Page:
Starting with that Bank over there…
   <Starting with that Bank over there…>
      <<Starting with that Bank over there…>>
.
Starting now…
.
[A sly repost from 7 Nov]

Cedric Robinson Lecture at QMU 29.11.11

The Centre for Cultural Studies presents this event, with the Centre for Ethics and Politics at QMU:

Goldsmiths Meet on 23.11.11 to Build for 30 Nov General Strike.

Letter on the UC Davis mobilization

More on the UC Davis Pepper Spray Surprise posted here yesterday.

This letter by ‘anonymous’ was sent from a discussion list [sent, not written, by GCS] and says it all:

It has now been covered in the NY Times, USA Today, Time Magazine, CBS, CNN, and across the entire mediasphere.  The various UC Davis police assault videos have been watched hundreds of thousands of times.  Various searches related to UC Davis and pepper spraying were the *top searches on Google* in the US today — think of what that means.  By mid-afternoon, UC Davis had already backed down and the Chancellor had released a damage-controlling and mealy-mouthed promise to investigate.  But it was too late.
By monday, millions will know about Lt. Pike and his chemical assault squad, and the $400K per year (plus free housing, travel, and vehicle) Chancellor who gave the order to cut the protesters down to the point that some were hospitalized, and including forcing open students’ mouths and spraying directly into them.  I kid you not.

And something remarkable happened at Davis tonight.  I’ve been watching the live streams and following the blogs since late this afternoon.  It was a very important moment.

Chancellor Katehi was preparing to give a news conference to take another crack at spinning this story and controlling the growing, viral character it has acquired.
UC Davis students showed up in large numbers to this conference,  and were kept out of the small building (Surge 2, for those who know the campus) for lack of press passes (ha ha).  They surrounded the building and their numbers grew over several hours to over 1000 student protesters.  Reports came that Chancellor Katehi was afraid to leave and go through the student protesters, or even that she was being kept from leaving, as if it were a hostage situation.  Cops were *not* summoned, however — or at least they were kept back.  UC Davis appears to have learned at least a tactical  lesson already.
Through patient OWS style organizing, worked out over dozens of mic checks, they arranged to clear a wide path, determined that they would be silent and respectful when she came out, and sent word that they were not keeping her hostage in the building, just there to call for her resignation.  Hours went by as the situation got more and more tense, but the students showed remarkable discipline and organization as their numbers kept growing.   Finally, they negotiated with Chancellor Katehi’s people and she left the building to walk to her taxpayer-paid $70,000 Lexus SUV [buick] with one aide.  The students maintained *absolute, total order and silence* — really, not a word —  and stood aside,  except for the couple of journalists asking her questions on the livestream feed.  It was eerie and powerful and  Chancellor Pepper Spray was clearly feeling the shame of a thousands of eyes on her around the nation (the livestreams were overloaded as they were joined by students across California and then the nation).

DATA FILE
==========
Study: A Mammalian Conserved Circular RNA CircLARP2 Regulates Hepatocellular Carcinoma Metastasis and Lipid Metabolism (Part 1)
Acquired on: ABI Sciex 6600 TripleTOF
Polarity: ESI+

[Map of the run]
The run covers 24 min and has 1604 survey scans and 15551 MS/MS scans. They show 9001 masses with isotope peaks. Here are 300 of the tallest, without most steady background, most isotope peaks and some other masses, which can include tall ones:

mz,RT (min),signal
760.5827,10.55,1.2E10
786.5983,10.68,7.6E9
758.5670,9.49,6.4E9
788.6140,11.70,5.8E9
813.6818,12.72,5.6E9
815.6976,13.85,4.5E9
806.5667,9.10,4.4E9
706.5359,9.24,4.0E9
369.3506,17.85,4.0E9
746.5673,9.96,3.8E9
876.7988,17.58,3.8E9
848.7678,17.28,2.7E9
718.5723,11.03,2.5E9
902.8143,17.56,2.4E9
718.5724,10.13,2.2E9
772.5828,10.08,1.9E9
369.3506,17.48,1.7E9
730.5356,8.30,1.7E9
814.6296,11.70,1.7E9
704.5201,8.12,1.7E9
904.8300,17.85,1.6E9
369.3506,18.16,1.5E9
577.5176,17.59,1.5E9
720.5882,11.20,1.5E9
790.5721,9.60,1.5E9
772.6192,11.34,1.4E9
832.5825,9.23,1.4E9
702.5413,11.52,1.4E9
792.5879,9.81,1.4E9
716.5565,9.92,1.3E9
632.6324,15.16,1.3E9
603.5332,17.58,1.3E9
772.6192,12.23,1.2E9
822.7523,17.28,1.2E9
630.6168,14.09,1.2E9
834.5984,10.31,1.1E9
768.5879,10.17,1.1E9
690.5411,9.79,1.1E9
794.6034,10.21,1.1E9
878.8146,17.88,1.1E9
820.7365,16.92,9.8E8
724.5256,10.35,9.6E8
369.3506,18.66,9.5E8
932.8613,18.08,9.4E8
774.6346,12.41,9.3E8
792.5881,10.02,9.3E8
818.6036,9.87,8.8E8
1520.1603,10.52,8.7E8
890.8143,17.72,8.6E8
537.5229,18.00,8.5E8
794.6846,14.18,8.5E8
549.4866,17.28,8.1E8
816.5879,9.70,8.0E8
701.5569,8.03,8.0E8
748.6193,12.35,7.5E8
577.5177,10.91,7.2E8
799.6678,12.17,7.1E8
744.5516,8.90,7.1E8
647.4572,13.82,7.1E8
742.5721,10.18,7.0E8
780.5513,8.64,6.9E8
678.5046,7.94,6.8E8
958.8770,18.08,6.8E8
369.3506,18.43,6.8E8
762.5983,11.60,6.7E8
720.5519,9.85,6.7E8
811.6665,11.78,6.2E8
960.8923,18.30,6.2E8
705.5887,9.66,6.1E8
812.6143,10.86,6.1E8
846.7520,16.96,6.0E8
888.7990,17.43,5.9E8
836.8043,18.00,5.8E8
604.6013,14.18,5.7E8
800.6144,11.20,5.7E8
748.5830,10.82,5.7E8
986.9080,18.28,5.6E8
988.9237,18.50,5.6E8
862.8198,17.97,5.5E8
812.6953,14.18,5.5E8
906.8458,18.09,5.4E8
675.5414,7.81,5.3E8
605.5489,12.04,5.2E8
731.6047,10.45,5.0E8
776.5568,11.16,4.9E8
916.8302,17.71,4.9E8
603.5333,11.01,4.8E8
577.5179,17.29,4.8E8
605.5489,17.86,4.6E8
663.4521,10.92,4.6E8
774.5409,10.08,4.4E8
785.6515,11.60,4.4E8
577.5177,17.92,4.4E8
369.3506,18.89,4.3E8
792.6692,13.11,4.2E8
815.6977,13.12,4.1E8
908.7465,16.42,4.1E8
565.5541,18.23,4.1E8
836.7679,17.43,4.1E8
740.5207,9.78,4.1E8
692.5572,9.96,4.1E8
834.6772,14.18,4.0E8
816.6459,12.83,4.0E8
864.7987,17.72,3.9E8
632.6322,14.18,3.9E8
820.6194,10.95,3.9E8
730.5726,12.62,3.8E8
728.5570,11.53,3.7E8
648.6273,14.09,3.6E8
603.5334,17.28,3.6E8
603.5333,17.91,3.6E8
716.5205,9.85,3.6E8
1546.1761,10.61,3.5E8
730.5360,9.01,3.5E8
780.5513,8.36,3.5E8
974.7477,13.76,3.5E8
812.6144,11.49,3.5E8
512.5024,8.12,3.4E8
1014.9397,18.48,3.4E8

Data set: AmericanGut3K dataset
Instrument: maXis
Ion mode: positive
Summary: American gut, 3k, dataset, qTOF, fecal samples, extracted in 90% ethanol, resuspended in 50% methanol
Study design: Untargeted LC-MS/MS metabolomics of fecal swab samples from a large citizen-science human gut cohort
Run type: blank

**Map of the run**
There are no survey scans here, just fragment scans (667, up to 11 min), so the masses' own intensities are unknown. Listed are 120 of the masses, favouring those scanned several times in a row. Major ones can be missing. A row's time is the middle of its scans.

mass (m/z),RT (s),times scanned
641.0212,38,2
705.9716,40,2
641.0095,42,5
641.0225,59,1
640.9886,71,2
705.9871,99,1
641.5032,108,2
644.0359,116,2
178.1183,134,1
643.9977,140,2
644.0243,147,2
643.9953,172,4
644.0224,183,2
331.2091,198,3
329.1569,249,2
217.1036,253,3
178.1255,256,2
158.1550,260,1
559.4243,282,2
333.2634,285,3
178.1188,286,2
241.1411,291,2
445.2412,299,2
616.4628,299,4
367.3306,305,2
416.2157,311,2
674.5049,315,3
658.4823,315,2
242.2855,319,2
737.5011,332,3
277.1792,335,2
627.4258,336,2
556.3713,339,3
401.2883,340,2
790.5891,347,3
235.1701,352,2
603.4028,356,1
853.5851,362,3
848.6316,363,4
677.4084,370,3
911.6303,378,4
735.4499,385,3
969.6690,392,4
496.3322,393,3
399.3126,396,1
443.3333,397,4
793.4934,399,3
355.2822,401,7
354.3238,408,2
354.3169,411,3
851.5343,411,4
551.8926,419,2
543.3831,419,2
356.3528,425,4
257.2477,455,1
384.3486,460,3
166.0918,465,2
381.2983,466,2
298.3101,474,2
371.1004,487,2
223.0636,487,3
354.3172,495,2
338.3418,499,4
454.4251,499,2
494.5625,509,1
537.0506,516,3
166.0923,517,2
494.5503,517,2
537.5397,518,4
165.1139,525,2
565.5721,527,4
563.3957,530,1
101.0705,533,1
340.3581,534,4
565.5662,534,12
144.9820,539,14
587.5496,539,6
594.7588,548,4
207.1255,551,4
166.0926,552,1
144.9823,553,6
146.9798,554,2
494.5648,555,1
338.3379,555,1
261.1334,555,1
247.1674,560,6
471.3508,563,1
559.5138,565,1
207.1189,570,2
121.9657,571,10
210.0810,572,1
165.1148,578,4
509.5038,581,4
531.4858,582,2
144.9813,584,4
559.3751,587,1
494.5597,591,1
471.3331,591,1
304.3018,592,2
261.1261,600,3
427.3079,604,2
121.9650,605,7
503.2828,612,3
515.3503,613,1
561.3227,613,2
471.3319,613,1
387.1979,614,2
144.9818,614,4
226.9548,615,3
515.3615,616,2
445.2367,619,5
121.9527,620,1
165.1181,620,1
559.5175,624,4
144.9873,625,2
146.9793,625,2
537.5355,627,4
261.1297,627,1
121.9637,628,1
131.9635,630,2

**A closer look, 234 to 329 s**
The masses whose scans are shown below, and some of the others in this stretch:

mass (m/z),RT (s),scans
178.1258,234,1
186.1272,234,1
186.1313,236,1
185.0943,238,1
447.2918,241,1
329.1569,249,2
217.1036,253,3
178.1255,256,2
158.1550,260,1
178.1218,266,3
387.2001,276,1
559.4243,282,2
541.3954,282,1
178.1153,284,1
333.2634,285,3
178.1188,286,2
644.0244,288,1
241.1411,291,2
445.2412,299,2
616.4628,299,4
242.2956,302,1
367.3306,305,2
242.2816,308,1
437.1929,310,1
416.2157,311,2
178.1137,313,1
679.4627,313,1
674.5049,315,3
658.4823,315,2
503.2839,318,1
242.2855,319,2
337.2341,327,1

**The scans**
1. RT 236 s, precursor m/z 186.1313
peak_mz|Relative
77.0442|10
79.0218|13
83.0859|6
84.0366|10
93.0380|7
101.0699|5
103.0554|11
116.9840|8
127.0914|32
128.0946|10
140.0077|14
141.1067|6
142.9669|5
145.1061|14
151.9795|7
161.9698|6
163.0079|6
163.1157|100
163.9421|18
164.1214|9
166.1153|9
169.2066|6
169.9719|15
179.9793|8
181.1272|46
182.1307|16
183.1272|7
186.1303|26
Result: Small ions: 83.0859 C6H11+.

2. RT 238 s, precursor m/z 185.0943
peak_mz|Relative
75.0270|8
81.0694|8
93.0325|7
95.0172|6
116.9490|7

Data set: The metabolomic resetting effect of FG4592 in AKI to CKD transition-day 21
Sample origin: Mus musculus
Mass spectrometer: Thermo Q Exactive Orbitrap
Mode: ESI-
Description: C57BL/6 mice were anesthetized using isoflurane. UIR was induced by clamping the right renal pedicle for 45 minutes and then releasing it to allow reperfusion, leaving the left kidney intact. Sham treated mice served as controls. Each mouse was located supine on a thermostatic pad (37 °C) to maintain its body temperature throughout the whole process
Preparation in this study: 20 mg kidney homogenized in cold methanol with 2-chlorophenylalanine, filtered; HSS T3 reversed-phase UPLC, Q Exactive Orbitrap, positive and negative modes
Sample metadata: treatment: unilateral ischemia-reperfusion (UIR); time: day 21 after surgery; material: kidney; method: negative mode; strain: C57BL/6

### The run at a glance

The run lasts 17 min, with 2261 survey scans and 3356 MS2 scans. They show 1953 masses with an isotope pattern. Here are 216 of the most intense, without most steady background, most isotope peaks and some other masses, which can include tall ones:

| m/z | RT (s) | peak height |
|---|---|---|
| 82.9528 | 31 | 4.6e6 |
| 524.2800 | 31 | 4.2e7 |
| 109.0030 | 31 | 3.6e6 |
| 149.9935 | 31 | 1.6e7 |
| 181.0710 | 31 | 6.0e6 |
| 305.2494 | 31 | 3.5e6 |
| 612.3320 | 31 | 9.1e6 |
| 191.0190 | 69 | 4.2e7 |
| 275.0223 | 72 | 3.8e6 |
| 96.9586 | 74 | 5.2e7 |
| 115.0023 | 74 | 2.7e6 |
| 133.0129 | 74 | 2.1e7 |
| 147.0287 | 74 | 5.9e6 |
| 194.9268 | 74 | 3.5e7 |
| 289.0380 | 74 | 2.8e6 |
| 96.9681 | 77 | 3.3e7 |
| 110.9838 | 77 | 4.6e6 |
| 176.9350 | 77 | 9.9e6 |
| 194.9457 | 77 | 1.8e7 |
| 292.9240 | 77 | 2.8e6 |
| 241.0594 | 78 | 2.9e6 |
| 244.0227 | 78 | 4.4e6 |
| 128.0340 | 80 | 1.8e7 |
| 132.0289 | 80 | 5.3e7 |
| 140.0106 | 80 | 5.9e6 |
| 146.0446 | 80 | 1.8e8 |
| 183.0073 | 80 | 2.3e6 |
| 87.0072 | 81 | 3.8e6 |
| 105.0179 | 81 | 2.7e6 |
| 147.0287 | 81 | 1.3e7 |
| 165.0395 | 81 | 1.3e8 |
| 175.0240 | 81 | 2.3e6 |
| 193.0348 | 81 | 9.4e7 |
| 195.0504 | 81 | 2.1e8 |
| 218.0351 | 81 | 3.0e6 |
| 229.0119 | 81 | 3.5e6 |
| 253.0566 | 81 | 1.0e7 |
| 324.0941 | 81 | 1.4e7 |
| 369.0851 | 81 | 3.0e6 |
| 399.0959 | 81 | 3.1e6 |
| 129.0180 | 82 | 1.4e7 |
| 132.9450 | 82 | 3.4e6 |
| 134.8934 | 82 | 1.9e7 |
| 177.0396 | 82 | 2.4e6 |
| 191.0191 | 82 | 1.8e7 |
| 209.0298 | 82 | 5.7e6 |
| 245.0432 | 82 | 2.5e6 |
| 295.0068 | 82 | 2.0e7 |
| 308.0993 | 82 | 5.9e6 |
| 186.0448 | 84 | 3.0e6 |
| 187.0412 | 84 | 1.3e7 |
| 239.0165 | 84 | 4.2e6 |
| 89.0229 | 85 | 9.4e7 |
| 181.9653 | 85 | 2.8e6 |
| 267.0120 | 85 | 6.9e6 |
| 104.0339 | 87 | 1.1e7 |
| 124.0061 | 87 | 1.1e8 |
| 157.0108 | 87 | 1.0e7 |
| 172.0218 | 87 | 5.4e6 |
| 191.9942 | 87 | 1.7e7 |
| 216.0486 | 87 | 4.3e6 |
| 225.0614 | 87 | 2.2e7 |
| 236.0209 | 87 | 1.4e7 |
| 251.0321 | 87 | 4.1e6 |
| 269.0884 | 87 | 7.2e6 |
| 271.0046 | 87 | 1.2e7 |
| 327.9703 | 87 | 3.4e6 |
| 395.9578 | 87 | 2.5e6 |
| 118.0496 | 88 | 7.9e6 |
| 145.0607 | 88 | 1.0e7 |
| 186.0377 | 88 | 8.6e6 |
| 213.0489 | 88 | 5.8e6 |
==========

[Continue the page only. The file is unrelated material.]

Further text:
Here is the moment of triumph, posted moments ago and already with several hundred views:

http://youtu.be/8775ZmNGFY8

Only once she began to pull away did the crowd erupt into a roar: WHOSE UNIVERSITY? OUR UNIVERSITY! dozens of times as they marched off to consume the pizza ordered for them by people around the nation.
It was so powerful — and remember this all happened on a day when virtually no news (except Demi and Ashton’s divorce or the 30 year old Natalie Wood death investigation) gets reported on mainstream outlets.  This *all* happened online, and drew a huge national audience in the process, enough so to force a major university into damage control freakout.

update:

Last night’s video now has nearly 25,000 views.  A better one has now
been released of Katehi’s “Walk of Shame.”  Turns out that was not
just any “aide” — it was the UC Davis police chief (Spicuzzi) walking
with her [disputed, Spicuzzi was at the press conference].  This new video shows the final mic check to get everyone to
be silent and stand back before Katehi leave the
building.  If you are sending this story around, this video is better
in that it shows how deliberate and well orchestrated the silence was:

.

.

Occupy Wall Street!  #ows #ucdavis

.

Goldsmiths Meet on 23.11.11 to Build for 30 Nov General Strike.http://t.co/cAuSdWUG

.

Study? Read this first.

Searching? read this first.

http://firstmonday.org/htbin/cgiwrap/bin/ojs/index.php/fm/article/view/3344/2766

First Monday, Volume 16, Number 2 – 7 February 2011

First Monday


Personal Web searching in the age of semantic capitalism: Diagnosing the mechanisms of personalisation by Martin Feuz, Matthew Fuller, and Felix Stalder


Abstract